Even though the on-screen color won’t exactly match the swatch, you know what your final color will look like.
You can also get a “proof” from a printer, which is an example of your printed piece provided before the entire job is run.
TYPOgraphy and GRAPHIC Design Mangesh Karandikar, DCJ, University of Mumbai
Using Swatches to Insure Desired Color Results in Printing
When designing for print, a common issue that has to be dealt with is the difference between the color on your computer display and on paper.
Even if your monitor is calibrated correctly the match them as best as possible, your client’s will not be, and so a third “version” of the color comes into play.
If you then print proofs for your client on any printer other than the one that will be used for the final job (which is often the case), more colors join the mix that won’t match the final piece.
TYPOgraphy and GRAPHIC Design Mangesh Karandikar, DCJ, University of Mumbai
To deal with this problem, you can use the “Pantone Matching System,” or PMS.
The PMS has an industry standard book of color swatches with reference numbers that you can give to the printer, who will then use ready-made inks that match these numbers to complete the job.
TYPOgraphy and GRAPHIC Design Mangesh Karandikar, DCJ, University of Mumbai
The PMS Swatch Book
TYPOgraphy and GRAPHIC Design Mangesh Karandikar, DCJ, University of Mumbai
The PMS swatch books come in many versions, made for different papers such as coated and matte.
For this reason, it is important to talk to your printer first about what paper will be used, so you can refer to the proper book.
The books are available for purchase directly from Pantone as well as on Amazon, other web sites, and in art stores.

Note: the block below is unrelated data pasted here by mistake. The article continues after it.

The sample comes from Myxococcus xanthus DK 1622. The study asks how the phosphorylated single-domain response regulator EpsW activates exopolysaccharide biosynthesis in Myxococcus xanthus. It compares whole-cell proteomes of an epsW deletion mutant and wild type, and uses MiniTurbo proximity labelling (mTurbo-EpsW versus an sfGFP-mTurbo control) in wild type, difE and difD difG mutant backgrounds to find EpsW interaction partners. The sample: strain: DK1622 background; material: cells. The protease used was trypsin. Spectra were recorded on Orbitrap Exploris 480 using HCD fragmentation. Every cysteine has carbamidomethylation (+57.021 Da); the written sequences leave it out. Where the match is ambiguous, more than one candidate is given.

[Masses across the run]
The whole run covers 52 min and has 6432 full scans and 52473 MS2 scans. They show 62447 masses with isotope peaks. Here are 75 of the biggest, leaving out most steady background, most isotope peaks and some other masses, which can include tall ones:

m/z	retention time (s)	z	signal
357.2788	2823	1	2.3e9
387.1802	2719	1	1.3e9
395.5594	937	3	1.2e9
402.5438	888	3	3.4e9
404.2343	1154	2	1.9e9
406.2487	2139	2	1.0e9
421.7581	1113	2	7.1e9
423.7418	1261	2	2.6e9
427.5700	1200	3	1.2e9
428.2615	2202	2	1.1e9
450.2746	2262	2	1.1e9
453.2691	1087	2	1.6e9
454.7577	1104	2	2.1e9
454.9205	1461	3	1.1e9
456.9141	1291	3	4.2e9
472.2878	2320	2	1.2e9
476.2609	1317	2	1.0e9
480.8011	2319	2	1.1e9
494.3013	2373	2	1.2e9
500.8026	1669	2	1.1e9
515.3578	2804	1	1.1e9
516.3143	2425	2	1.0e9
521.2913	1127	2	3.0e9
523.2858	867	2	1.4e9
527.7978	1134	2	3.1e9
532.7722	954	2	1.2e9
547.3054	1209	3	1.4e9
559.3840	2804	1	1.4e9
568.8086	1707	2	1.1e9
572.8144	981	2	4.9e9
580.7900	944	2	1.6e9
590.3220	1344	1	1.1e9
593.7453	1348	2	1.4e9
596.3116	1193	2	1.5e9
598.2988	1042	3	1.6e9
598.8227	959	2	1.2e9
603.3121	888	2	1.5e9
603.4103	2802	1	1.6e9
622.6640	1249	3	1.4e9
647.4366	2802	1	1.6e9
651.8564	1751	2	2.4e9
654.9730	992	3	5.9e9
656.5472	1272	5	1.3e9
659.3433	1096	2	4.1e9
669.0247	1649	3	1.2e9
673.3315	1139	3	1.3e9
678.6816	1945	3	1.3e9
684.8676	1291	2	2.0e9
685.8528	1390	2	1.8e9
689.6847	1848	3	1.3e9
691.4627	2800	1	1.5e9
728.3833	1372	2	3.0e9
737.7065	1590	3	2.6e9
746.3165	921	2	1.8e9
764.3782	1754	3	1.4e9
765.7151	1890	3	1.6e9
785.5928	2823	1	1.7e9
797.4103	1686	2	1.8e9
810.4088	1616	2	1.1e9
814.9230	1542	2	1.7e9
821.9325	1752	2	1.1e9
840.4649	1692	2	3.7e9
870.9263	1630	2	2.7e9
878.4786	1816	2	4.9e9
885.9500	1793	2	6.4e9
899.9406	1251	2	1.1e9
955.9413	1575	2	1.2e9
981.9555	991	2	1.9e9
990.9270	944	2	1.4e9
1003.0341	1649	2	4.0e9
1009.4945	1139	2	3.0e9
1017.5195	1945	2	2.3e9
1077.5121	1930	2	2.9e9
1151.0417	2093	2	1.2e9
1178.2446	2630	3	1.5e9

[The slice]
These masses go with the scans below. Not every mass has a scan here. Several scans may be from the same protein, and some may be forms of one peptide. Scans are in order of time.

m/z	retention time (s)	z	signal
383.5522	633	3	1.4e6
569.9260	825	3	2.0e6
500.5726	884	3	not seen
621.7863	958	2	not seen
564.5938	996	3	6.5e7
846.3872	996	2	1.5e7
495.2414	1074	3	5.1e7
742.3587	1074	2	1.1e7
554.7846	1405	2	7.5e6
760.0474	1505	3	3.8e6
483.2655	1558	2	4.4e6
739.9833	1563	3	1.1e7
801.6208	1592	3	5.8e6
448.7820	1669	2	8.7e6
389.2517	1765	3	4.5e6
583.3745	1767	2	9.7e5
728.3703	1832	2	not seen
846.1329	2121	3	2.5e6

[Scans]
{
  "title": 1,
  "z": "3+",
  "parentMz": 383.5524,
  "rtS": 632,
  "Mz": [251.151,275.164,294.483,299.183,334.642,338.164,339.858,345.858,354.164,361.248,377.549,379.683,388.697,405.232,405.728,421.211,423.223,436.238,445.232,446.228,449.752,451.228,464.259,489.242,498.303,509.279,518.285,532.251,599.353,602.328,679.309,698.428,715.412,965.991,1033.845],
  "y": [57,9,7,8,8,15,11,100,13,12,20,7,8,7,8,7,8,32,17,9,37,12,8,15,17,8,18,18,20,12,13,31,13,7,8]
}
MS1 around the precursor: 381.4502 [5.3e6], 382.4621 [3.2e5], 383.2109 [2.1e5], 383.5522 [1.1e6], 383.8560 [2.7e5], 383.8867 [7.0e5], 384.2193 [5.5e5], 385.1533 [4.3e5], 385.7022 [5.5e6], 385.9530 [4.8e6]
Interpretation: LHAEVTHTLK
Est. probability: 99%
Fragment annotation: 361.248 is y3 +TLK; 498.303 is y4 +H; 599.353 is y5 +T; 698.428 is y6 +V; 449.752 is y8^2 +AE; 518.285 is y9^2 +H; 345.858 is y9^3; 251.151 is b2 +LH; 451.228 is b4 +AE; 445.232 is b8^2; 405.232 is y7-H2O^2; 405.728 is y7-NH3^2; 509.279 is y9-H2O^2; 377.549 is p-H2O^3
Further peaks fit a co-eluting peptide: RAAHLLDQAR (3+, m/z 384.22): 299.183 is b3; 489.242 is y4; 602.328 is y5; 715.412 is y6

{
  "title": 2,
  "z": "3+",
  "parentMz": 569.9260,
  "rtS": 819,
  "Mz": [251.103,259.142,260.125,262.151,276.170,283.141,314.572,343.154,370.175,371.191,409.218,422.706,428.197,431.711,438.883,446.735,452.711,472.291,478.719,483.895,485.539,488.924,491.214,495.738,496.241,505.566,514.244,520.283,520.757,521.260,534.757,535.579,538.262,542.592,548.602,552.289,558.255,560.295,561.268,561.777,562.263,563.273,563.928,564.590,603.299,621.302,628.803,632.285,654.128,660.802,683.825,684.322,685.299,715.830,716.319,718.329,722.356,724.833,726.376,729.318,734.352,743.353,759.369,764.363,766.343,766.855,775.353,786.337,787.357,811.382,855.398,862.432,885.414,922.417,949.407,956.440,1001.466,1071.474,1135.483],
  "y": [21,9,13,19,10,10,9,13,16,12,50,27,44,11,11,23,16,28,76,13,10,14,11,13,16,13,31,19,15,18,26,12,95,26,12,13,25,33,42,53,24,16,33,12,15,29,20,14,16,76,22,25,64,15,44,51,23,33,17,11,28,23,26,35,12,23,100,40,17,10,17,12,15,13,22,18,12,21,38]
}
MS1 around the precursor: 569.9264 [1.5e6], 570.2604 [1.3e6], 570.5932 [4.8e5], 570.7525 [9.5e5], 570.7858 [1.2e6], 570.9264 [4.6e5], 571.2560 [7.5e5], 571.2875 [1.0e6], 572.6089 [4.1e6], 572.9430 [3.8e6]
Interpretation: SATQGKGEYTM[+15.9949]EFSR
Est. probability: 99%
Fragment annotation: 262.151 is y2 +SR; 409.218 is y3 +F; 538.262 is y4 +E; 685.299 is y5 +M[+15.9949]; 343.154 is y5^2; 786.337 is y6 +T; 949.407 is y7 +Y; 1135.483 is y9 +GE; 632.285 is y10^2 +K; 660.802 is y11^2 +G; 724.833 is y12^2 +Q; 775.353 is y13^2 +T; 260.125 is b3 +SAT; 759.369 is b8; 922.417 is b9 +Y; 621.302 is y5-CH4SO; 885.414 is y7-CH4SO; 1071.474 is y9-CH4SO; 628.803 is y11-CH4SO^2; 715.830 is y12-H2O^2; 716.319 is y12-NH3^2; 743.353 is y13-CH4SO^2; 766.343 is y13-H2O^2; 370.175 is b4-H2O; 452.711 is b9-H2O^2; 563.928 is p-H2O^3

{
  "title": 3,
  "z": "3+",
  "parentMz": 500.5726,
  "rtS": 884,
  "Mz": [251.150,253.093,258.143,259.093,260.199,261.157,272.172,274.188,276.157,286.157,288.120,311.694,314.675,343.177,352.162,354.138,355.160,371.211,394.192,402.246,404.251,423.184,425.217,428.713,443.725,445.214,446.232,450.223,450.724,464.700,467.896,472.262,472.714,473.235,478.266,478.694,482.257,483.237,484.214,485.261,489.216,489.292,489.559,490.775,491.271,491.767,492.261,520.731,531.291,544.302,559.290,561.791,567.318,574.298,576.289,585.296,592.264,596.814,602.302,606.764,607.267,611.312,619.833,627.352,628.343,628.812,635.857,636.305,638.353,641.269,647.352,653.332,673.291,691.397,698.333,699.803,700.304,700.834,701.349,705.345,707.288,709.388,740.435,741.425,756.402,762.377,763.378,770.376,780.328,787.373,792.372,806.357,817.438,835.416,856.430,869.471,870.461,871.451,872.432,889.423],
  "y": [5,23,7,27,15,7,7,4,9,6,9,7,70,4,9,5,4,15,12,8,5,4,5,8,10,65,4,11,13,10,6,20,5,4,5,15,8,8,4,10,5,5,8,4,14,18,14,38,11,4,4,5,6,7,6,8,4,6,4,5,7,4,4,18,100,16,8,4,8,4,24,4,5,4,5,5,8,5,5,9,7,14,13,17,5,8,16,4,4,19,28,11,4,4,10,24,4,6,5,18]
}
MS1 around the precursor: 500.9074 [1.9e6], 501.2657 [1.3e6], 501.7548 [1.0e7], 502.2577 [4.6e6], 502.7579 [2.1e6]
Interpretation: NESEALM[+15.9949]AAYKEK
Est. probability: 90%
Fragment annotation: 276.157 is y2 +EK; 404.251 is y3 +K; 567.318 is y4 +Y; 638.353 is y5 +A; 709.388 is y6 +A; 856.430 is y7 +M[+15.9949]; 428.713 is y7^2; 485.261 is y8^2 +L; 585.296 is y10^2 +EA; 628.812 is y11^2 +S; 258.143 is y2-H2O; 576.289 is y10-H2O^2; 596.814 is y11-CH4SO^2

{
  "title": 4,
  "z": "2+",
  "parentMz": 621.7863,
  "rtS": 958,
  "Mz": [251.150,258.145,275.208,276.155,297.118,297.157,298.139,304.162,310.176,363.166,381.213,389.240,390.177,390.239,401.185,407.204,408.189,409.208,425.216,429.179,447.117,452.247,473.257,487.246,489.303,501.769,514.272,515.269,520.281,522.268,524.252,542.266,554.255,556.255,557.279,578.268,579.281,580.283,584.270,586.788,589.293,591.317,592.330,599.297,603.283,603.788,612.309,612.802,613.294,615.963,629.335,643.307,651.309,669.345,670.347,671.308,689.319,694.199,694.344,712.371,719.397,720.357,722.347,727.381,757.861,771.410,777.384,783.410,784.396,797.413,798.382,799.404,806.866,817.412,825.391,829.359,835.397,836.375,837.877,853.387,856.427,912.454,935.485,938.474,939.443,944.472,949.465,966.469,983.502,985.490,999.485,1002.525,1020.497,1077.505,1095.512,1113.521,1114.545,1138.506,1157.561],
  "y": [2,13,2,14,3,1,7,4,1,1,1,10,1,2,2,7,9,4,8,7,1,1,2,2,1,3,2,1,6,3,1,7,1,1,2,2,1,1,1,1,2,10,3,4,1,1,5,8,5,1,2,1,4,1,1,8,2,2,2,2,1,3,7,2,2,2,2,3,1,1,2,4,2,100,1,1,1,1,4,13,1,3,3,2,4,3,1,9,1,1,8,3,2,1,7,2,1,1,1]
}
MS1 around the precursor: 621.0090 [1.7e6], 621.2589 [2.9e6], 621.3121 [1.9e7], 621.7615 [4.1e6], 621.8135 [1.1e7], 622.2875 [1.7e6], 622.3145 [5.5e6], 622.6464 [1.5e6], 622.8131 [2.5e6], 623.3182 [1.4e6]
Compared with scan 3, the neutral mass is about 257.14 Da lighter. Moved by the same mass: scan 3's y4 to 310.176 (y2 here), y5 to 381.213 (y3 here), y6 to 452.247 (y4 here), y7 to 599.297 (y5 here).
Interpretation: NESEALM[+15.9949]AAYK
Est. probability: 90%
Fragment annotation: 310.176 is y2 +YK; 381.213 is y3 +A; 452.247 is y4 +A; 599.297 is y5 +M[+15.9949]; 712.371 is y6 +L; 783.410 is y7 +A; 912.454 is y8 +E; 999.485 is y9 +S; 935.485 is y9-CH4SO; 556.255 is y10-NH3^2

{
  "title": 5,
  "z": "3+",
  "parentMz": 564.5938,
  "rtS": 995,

As the swatch book sets are expensive (especially the full reference library), you may want to start with the “Formula Guide” set, consisting of the coated, uncoated and matte swatch books, which are sufficient for most standard jobs. It is important to remember that books can “expire,” meaning they are no longer applicable to the current ink sets.
TYPOgraphy and GRAPHIC Design Mangesh Karandikar, DCJ, University of Mumbai
Applying the
Selected Colors
to Your Designs
Once you have selected PMS colors, what do you do with them?
You need to use the matching colors in your design projects.
You do this by selecting the appropriate swatch library, and colors, in your graphics software.
TYPOgraphy and GRAPHIC Design Mangesh Karandikar, DCJ, University of Mumbai
In Photoshop: Open the swatches palette by clicking Window > Swatches. The standard swatch palette will be displayed. Click the small arrow on the top right of the swatches window, and you are presented with a long list of color libraries to choose from, include several Pantone collections. Select the set name that matches the swatch book you are using. Photoshop will ask you if you want to replace the current palette or add onto it (Append). Choose “OK” to replace the palette so you are only seeing your Pantone colors.